I’m taking a break from the rambling posts about our winter weather/Christmas joy to bid farewell to the year 2008. I was pretty sure it had been an interesting year, but honestly I couldn’t remember all of it. Pulling the calendar off the wall, I flipped back to remind myself of the little details that had filled my year. Here’s what I found:
January 2008 brought the Z-Monsters forth birthday. We celebrated it like no other four-year-olds birthday because we knew she and her sister, The Destroyer, would be returning to their mother. They did so in April. I cried when they left. I really did. Girl cried too. Beloved breathed a sigh of relief, looked at the two of us as if we’d lost our minds and went back to his life, sans foster daughters. It’s funny how ones perspective changes with time and how we can laugh now at the trials and tribulations those wee, tiny tyrants drug us through. We don’t see them as often as we’d like, but at least we know that they are doing well and that Birth-Mom is holding her own.
2008 was also the year of the orthodontist – again. If you’ve ever had more than one child with braces, then you feel my pain. If you’ve ever had to drive two hours to pick up a child and take them to the orthodontist, than sister, I owe you a drink.
It was the year when I started writing book reviews for Litfuse, the year my best friend published her first book and the year I started writing about fitness. 2008 was also the year that I started two different stories, but never completed them. The main character of the first one still yells at me whenever she’s given the chance. Maybe this year…
There were biology classes, piano lessons, writers group. Girl worked at Bible Club, she worked at kids camp and she drank gallons of Starbucks. I spent hour after hour driving, driving, driving girl in 2008. It was also the first year that Girl left home for a solid week without her Momma, her Daddy, or her over-protective brother along for the ride. It was a long week. She danced at the Regency Ball and the graduation ball. She danced with boys, much to her brother’s dismay. Then she aced her CAT and smiled to realize that homeschool is nearly finished.
Boy worked at camp. He studied Greek. He brought his stinky laundry home once a month and reminded us of youth and dreams and crazy boy things. Boy fell in love, checked that duty off his list and was side-swiped when girl-who-won’t-be-named wasn’t as serious as he was. Poor Boy. A lesson was learned and a song added to his anthology of music written and sung. Boy recorded his first CD. He also wrote a song for his father, which makes his mother weep.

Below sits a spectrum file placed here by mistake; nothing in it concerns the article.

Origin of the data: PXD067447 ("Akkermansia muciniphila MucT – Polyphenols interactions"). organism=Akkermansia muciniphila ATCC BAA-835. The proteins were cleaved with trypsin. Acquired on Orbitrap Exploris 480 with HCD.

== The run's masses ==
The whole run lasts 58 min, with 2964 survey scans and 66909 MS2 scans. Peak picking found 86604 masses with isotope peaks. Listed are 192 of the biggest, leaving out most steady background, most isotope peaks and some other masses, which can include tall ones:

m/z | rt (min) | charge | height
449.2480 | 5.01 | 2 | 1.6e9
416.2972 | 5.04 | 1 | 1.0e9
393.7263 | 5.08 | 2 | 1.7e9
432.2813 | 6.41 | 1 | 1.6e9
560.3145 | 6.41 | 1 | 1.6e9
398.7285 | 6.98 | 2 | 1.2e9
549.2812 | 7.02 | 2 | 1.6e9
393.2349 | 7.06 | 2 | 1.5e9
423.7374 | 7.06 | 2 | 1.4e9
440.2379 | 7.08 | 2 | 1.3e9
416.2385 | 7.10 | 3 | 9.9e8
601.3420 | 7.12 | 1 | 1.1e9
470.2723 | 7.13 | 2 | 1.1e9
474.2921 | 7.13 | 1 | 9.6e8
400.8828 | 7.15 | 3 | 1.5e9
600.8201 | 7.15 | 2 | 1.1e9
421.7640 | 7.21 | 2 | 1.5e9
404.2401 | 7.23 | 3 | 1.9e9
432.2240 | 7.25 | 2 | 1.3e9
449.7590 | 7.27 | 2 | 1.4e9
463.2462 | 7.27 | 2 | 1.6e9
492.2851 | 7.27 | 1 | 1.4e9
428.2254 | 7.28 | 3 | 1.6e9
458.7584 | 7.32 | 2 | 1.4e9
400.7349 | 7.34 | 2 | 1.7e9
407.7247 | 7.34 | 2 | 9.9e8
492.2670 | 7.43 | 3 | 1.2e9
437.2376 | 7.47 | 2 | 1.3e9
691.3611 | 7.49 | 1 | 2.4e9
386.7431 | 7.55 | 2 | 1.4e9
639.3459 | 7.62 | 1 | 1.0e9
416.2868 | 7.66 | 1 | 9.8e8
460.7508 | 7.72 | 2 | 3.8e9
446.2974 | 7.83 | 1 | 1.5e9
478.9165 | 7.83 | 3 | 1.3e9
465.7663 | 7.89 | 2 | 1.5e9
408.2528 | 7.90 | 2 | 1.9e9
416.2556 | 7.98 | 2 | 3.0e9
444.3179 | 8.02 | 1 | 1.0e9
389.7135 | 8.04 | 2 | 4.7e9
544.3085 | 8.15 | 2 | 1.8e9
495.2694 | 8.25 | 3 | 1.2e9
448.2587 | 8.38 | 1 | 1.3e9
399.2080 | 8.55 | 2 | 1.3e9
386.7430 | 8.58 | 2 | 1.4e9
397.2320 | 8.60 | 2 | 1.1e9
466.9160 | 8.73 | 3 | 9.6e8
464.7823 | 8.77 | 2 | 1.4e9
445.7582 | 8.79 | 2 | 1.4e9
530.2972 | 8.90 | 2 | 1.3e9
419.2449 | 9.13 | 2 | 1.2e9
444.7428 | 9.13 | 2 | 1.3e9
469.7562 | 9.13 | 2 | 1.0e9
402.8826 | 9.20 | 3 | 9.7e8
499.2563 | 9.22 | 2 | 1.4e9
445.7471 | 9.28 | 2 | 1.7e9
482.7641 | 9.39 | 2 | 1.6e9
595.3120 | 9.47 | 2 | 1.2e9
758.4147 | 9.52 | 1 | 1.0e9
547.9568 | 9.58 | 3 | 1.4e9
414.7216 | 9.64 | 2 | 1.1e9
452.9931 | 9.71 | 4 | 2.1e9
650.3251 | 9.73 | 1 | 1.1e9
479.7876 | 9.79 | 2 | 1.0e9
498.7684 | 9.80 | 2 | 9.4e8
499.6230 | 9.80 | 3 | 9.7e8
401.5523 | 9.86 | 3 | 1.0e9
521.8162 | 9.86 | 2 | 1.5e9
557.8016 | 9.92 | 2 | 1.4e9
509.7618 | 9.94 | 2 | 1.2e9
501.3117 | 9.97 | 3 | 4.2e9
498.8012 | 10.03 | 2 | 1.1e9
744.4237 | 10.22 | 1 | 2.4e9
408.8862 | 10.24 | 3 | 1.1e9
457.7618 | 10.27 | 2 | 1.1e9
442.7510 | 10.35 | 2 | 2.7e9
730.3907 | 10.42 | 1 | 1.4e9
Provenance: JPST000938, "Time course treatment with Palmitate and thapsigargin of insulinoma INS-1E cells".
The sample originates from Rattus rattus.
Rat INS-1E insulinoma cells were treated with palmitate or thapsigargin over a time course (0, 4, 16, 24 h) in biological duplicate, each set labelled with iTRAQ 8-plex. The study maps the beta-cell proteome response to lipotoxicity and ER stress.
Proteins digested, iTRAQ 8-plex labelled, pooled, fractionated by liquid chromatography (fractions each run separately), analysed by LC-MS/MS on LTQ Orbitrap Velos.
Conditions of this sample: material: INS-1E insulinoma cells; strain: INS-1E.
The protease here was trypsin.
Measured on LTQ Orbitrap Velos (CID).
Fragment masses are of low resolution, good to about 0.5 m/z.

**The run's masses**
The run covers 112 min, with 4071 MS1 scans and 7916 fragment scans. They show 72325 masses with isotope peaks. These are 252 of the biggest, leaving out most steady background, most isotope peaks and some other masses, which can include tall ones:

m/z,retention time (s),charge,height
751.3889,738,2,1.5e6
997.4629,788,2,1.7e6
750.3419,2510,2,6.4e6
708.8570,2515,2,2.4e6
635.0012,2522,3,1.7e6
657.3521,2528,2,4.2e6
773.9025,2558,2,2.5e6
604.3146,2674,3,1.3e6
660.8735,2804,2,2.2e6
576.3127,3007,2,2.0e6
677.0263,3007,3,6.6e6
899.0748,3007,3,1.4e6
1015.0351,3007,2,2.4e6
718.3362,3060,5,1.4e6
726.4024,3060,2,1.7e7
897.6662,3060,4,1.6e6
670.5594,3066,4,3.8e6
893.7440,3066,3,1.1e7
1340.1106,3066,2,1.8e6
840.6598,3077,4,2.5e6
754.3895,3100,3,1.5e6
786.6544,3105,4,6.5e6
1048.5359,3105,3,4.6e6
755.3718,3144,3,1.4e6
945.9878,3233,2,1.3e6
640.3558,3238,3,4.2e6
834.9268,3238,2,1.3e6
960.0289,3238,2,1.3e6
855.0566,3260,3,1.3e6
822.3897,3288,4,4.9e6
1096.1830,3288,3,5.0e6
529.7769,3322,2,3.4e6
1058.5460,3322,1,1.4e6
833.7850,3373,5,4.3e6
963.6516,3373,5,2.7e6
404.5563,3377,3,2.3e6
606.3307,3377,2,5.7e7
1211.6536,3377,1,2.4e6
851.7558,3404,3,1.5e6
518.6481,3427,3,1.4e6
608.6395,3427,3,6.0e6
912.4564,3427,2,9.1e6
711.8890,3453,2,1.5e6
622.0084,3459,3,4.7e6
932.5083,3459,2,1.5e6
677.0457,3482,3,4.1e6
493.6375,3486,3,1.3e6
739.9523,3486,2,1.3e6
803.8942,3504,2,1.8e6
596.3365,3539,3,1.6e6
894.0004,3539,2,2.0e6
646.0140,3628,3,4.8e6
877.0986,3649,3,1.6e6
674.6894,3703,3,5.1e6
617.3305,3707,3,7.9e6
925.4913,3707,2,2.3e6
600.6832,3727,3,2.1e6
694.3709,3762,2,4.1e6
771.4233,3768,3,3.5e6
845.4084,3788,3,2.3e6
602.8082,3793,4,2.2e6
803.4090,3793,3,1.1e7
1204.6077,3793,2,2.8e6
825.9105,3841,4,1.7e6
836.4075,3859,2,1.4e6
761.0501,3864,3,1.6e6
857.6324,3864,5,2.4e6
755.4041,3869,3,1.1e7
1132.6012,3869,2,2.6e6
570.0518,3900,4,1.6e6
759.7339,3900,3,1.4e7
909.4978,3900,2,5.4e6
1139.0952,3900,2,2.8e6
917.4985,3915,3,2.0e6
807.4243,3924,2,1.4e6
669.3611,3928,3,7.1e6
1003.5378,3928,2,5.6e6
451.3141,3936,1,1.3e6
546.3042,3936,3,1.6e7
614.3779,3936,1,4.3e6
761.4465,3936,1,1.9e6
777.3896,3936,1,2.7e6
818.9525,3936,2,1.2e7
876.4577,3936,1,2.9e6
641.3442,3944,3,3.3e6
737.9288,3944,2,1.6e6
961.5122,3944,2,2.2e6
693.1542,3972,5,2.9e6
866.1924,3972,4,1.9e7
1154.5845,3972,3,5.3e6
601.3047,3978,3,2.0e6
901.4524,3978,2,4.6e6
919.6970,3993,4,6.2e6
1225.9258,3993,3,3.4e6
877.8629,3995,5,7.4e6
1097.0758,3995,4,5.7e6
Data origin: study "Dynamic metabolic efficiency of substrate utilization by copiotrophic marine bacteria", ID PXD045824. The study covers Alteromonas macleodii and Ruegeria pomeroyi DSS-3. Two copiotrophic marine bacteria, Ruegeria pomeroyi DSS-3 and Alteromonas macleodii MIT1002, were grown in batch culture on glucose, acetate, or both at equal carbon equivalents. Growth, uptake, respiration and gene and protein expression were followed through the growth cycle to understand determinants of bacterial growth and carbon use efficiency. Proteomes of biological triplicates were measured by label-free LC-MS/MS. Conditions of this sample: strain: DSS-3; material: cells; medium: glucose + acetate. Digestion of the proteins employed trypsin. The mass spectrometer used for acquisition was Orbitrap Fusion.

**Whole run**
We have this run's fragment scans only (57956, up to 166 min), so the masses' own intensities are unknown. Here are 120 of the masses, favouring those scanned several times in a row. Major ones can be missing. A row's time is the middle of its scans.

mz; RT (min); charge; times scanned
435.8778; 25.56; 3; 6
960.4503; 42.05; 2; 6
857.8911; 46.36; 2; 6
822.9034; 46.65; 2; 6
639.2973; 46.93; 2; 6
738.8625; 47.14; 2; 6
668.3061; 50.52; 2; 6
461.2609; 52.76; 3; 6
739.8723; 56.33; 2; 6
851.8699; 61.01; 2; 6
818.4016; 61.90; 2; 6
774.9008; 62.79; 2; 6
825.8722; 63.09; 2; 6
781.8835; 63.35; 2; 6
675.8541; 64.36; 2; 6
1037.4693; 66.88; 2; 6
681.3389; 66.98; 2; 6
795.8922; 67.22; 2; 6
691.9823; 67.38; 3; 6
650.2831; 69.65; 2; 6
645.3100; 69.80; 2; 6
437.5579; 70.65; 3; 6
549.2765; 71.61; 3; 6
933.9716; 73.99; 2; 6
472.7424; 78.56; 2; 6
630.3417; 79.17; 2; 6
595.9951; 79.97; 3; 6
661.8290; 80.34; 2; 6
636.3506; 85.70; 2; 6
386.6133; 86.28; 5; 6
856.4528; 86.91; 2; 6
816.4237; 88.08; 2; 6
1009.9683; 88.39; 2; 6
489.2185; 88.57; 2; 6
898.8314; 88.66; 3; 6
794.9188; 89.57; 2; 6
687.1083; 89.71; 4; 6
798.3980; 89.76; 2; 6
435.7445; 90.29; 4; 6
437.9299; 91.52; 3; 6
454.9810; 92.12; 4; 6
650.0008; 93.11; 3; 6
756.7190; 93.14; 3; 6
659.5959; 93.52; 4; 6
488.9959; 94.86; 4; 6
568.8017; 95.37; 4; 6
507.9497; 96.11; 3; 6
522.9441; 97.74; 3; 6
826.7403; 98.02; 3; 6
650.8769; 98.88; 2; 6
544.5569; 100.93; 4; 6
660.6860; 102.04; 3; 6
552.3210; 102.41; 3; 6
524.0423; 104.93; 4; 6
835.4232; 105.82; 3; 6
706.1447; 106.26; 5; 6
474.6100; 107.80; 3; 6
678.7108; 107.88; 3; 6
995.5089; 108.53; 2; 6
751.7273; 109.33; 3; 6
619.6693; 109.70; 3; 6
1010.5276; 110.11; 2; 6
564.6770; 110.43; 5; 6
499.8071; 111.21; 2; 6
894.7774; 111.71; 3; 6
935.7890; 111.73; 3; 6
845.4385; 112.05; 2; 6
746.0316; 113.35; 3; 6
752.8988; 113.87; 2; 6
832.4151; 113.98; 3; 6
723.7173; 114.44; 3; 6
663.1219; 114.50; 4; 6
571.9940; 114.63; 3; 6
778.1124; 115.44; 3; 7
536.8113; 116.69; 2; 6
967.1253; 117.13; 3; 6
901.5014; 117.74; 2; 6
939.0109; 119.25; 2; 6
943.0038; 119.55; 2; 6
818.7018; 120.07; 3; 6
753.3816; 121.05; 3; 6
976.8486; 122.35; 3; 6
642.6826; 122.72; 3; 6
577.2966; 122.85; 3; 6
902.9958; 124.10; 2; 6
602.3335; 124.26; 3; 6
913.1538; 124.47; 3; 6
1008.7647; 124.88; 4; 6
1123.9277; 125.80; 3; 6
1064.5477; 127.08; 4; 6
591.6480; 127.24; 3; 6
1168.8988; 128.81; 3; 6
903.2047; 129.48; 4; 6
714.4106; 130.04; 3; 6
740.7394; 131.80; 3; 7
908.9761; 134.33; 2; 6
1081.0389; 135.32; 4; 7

Beloved and I escaped to the beach and were reminded of the sweetness of when it was just the two of us. He’s my life you know. He makes it all tick. We are going to miss the children when they finally start their adult lives, but we’ll survive because we have each other.
2008 brought me my first job outside the house in nearly seventeen years. I was scared. I was nervous. After five months of employment, I still delight in my work and with those I work with. Someone made a comment to me about my job being “a dead-end job” . I just blinked at her. She doesn’t understand that this is more than a job to me. It’s a way of changing a woman’s life, of helping her to see her potential, of lifting her up. Maybe my little part-time job won’t change the world, but it will change lives. I think that rocks!
And I ran. I ran for the first time in years. I ran a mile. Then I ran two. Three was not far behind. 2008 was the year of the runner and I think 2009 will be the year of the 5K, the 10K and maybe, gulp, the half-marathon?
In 2008 my friends battled tumors, heart-breaks, and children. They struggled with health issues, marital problems, and sick and elderly parents. My friends lost weight, ran miles, and had hysterectomies. I made them laugh, I drove their mothers around, I cried when they cried and offered to beat up those who hurt them. 2008 was a great year for friendships and I was indeed blessed.
So, I bid you adieu 2008. You’ve brought me more smiles than tears and in retrospect I suppose that’s all that really matters.
Happy New Year!